Are the various central bank liquidity facilities and capital injections having the desired effect of unclogging credit markets and restoring confidence in the world’s financial system? This is precisely what the “Credit Crisis Watch” is all about – a review of a number of measures in order to ascertain to what extent the thawing of credit markets is taking place.
First up is the LIBOR rate. This is the interest rate banks charge each other for one-month, three-month, six-month and one-year loans. LIBOR is an acronym for “London InterBank Offered Rate” and is the rate charged by London banks. This rate is then published and used as the benchmark for bank rates around the world.
Interbank lending rates – the three-month dollar, euro and sterling LIBOR rates – declined to record lows last week, indicating the easing of strain in the financial system. After having peaked at 4.82% on October 10, the three-month dollar LIBOR rate declined to 0.83% on Friday. LIBOR is therefore trading at 58 basis points above the upper band of the Fed’s target range – a substantial improvement, but still high compared to an average of 12 basis points in the year before the start of the credit crisis in August 2007.
Importantly, US three-month Treasury Bills have edged up after momentarily trading in negative territory in December as nervous investors “warehoused” their money while receiving no return. The fact that some safe-haven money has started coming out of the Treasury market is a good sign.
Source: The Wall Street Journal
The TED spread (i.e. three-month dollar LIBOR less three-month Treasury Bills) is a measure of perceived credit risk in the economy. This is because T-bills are considered risk-free while LIBOR reflects the credit risk of lending to commercial banks. An increase in the TED spread is a sign that lenders believe the risk of default on interbank loans (also known as counterparty risk) is increasing. On the other hand, when the risk of bank defaults is considered to be decreasing, the TED spread narrows.
Since the peak of the TED spread at 4.65% on October 10, the measure has eased to an 11-month low of 0.67% – still above the 38-point spread it averaged in the 12 months prior to the start of the crisis, but nevertheless a strong move in the right direction.
The difference between the LIBOR rate and the overnight index swap (OIS) rate is another measure of credit market stress.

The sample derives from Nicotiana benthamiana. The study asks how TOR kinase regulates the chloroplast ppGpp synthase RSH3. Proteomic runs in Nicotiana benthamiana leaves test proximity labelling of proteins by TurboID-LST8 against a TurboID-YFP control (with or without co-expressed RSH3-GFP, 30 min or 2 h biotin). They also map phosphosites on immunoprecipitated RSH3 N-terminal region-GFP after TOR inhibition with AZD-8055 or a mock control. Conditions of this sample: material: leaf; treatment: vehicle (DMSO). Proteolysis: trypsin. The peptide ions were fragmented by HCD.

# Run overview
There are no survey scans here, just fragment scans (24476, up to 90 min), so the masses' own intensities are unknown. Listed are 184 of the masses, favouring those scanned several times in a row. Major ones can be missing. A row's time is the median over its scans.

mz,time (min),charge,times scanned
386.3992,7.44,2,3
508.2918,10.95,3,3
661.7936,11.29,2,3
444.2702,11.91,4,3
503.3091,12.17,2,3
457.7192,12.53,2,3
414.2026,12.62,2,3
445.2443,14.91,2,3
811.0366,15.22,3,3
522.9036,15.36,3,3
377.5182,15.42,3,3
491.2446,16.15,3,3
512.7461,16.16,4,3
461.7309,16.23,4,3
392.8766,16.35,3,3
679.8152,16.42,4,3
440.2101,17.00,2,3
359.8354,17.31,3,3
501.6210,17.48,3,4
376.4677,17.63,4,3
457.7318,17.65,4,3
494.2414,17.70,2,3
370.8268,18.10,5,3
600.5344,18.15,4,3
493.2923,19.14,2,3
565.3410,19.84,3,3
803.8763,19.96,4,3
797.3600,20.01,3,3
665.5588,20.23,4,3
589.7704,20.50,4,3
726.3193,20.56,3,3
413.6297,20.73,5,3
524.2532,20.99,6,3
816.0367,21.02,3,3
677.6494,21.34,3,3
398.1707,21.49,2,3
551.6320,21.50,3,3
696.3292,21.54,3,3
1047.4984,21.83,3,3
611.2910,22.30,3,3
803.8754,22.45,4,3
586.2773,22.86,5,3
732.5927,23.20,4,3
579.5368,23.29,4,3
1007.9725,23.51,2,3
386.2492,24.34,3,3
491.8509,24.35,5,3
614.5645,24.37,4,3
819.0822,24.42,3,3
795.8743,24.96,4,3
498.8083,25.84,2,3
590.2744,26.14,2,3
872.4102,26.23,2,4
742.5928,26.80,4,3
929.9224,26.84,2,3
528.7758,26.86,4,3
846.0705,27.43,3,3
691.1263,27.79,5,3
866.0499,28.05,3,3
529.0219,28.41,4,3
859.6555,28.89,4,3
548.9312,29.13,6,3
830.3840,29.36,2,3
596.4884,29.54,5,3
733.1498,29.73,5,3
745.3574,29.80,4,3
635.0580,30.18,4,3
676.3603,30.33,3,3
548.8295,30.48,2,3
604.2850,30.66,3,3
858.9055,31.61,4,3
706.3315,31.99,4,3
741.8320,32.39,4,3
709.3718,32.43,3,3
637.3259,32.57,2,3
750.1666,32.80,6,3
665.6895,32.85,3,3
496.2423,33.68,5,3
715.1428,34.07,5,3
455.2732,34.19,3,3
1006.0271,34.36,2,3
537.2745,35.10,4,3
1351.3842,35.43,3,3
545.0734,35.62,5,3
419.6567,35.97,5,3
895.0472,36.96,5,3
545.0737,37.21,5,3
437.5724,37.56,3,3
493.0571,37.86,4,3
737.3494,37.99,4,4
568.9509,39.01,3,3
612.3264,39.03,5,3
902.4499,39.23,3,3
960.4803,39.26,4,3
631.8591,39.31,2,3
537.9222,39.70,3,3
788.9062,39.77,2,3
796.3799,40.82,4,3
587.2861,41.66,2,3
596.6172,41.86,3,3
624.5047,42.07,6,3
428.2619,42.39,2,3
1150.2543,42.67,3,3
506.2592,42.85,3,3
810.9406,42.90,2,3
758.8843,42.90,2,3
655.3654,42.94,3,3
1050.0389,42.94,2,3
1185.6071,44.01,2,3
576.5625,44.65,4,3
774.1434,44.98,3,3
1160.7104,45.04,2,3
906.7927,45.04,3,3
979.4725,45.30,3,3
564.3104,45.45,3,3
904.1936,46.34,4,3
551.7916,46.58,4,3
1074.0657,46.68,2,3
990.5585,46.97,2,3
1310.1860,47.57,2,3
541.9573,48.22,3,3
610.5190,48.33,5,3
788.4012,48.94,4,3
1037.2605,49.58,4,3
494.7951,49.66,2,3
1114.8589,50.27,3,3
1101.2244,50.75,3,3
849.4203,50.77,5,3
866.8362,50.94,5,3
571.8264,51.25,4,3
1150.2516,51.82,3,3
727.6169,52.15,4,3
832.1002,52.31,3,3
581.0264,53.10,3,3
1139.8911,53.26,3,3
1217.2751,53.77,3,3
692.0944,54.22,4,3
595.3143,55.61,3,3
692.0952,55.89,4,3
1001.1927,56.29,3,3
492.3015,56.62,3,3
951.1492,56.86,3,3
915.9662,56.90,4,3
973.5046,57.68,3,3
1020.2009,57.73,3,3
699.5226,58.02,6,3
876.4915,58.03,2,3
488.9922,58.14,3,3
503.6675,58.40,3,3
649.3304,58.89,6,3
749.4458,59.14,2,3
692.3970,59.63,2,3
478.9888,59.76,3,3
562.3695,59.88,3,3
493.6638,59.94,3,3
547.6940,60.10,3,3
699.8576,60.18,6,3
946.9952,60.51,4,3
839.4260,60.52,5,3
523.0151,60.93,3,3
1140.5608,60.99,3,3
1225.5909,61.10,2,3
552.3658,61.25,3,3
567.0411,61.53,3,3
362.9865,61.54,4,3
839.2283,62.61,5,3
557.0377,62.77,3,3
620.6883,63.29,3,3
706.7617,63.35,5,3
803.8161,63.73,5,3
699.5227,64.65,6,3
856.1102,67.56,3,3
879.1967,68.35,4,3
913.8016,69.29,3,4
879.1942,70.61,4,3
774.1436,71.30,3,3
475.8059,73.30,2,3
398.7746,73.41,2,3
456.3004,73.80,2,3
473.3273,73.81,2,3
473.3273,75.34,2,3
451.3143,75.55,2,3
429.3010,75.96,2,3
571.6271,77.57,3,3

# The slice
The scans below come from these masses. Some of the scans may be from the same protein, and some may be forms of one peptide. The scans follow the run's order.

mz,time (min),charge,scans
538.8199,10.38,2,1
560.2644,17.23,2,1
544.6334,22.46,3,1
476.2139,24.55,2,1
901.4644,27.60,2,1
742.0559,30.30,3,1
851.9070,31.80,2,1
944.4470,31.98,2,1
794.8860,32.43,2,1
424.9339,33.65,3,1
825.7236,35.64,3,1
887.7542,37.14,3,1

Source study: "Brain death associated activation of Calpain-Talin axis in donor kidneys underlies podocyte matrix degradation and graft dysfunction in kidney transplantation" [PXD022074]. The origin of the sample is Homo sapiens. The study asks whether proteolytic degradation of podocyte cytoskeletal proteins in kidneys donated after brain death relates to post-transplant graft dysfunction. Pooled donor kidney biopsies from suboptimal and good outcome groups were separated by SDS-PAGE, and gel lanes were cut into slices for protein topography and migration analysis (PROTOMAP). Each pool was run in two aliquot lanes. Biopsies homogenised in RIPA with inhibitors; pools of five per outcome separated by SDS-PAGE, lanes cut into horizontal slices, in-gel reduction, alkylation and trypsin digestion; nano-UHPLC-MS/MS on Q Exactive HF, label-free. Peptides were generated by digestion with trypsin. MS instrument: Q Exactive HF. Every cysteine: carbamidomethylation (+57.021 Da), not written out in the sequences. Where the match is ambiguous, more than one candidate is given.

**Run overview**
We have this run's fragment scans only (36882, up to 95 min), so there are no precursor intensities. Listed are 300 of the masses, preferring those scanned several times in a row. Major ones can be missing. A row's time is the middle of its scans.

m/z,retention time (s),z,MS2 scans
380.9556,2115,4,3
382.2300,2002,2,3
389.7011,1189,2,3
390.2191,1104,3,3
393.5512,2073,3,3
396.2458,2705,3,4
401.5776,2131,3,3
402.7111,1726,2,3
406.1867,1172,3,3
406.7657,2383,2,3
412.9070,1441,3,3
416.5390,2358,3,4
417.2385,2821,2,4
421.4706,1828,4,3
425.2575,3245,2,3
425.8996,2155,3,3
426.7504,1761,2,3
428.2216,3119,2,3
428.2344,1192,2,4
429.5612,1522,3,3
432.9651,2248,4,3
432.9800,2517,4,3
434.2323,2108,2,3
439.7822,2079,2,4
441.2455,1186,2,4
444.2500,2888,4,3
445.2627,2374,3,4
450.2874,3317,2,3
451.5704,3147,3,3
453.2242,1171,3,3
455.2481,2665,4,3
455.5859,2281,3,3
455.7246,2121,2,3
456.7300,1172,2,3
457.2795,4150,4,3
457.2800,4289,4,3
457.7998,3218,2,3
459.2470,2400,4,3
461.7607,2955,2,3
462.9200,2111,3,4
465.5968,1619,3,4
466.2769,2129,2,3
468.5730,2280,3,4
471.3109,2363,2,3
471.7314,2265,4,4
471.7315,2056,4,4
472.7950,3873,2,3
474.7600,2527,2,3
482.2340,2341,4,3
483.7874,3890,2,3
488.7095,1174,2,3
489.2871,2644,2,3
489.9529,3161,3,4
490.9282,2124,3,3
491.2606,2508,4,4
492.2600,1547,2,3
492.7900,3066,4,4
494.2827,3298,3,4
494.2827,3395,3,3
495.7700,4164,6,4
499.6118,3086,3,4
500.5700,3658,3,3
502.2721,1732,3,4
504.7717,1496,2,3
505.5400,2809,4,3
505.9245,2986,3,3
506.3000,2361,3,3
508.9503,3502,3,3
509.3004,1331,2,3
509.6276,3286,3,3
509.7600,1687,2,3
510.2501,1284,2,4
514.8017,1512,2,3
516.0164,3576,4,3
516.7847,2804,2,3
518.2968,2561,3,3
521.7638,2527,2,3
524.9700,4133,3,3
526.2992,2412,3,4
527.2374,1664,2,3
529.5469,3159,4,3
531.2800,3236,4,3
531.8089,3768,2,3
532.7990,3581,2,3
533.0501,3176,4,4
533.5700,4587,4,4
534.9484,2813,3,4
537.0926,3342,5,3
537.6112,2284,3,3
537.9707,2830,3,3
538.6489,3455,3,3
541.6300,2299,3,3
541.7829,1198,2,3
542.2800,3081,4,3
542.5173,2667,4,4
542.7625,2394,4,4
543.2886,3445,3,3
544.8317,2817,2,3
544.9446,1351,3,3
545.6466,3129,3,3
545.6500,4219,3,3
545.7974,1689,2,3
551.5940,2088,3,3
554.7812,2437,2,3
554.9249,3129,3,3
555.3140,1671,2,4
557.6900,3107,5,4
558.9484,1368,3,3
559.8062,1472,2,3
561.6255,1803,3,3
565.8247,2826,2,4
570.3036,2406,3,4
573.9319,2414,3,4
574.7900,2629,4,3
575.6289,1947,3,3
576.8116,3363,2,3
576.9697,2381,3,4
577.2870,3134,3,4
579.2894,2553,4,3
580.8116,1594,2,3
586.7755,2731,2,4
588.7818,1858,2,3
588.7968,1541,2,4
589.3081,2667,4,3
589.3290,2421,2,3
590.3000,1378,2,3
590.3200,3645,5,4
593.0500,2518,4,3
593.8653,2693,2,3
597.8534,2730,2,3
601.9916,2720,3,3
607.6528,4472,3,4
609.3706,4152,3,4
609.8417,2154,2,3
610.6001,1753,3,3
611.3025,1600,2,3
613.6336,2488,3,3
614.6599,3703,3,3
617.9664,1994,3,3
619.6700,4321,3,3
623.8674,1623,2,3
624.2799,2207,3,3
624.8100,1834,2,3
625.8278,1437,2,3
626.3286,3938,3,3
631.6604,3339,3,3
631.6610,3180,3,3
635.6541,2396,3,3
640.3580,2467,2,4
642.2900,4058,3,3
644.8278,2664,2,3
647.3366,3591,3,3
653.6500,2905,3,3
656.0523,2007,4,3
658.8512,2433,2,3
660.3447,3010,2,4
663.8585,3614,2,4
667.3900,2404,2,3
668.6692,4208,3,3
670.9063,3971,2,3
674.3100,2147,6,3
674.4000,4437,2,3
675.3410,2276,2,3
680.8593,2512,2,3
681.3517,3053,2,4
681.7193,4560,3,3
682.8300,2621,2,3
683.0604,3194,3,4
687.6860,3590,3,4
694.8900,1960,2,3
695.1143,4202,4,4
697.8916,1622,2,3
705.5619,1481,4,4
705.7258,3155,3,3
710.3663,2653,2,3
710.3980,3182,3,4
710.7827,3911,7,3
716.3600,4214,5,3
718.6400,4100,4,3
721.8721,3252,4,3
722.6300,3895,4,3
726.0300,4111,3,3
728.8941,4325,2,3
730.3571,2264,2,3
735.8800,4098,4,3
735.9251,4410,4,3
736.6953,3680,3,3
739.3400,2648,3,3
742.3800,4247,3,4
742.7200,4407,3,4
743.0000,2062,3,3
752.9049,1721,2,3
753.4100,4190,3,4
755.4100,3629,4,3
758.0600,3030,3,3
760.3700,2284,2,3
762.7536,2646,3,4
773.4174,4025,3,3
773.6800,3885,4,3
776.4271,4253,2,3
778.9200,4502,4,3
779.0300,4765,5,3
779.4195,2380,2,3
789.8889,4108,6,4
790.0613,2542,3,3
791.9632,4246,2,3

When the LIBOR-OIS spread increases, it indicates that banks believe the other banks they are lending to have a higher risk of defaulting on the loans, so they charge a higher interest rate to offset that risk. The opposite applies to a narrowing LIBOR-OIS spread.
Similar to the TED spread, the narrowing in the LIBOR-OIS spread since October is also a move in the right direction.
The Fed’s Senior Loan Officer Opinion Survey of early May serves as an important barometer of confidence levels in credit markets. Asha Bangalore (Northern Trust) said: “The number of loan officers reporting a tightening of underwriting standards for commercial and industrial loans in the April survey was significantly smaller for large firms (39.6% versus peak of 83.6% in the fourth quarter) and small firms (42.3% versus peak of 74.5% in the fourth quarter) compared with the February survey and the peak readings of the fourth quarter of 2008.”
Source: Asha Bangalore, Northern Trust – Daily Global Commentary, May 4, 2009.
“In the household sector, the demand for prime mortgage loans posted a jump, while that of non-traditional mortgages was less weak in the latest survey compared with the February survey. At the same time, mortgage underwriting standards were tighter for both prime and non-traditional mortgages in the April survey compared with the February survey,” said Bangalore. In other words, more needs to be done by the lending institutions to revive mortgage lending.
Source: Asha Bangalore, Northern Trust – Daily Global Commentary, May 4, 2009.
The spreads between 10-year Fannie Mae and other Government-sponsored Enterprise (GSE) bonds and 10-year US Treasury Notes have compressed significantly since the highs in November. In the case of Fannie Mae, the spread plunged from 175 to 26 basis points at the beginning of May, but have since kicked up to 38 basis points on the back of the rise in Treasury yields.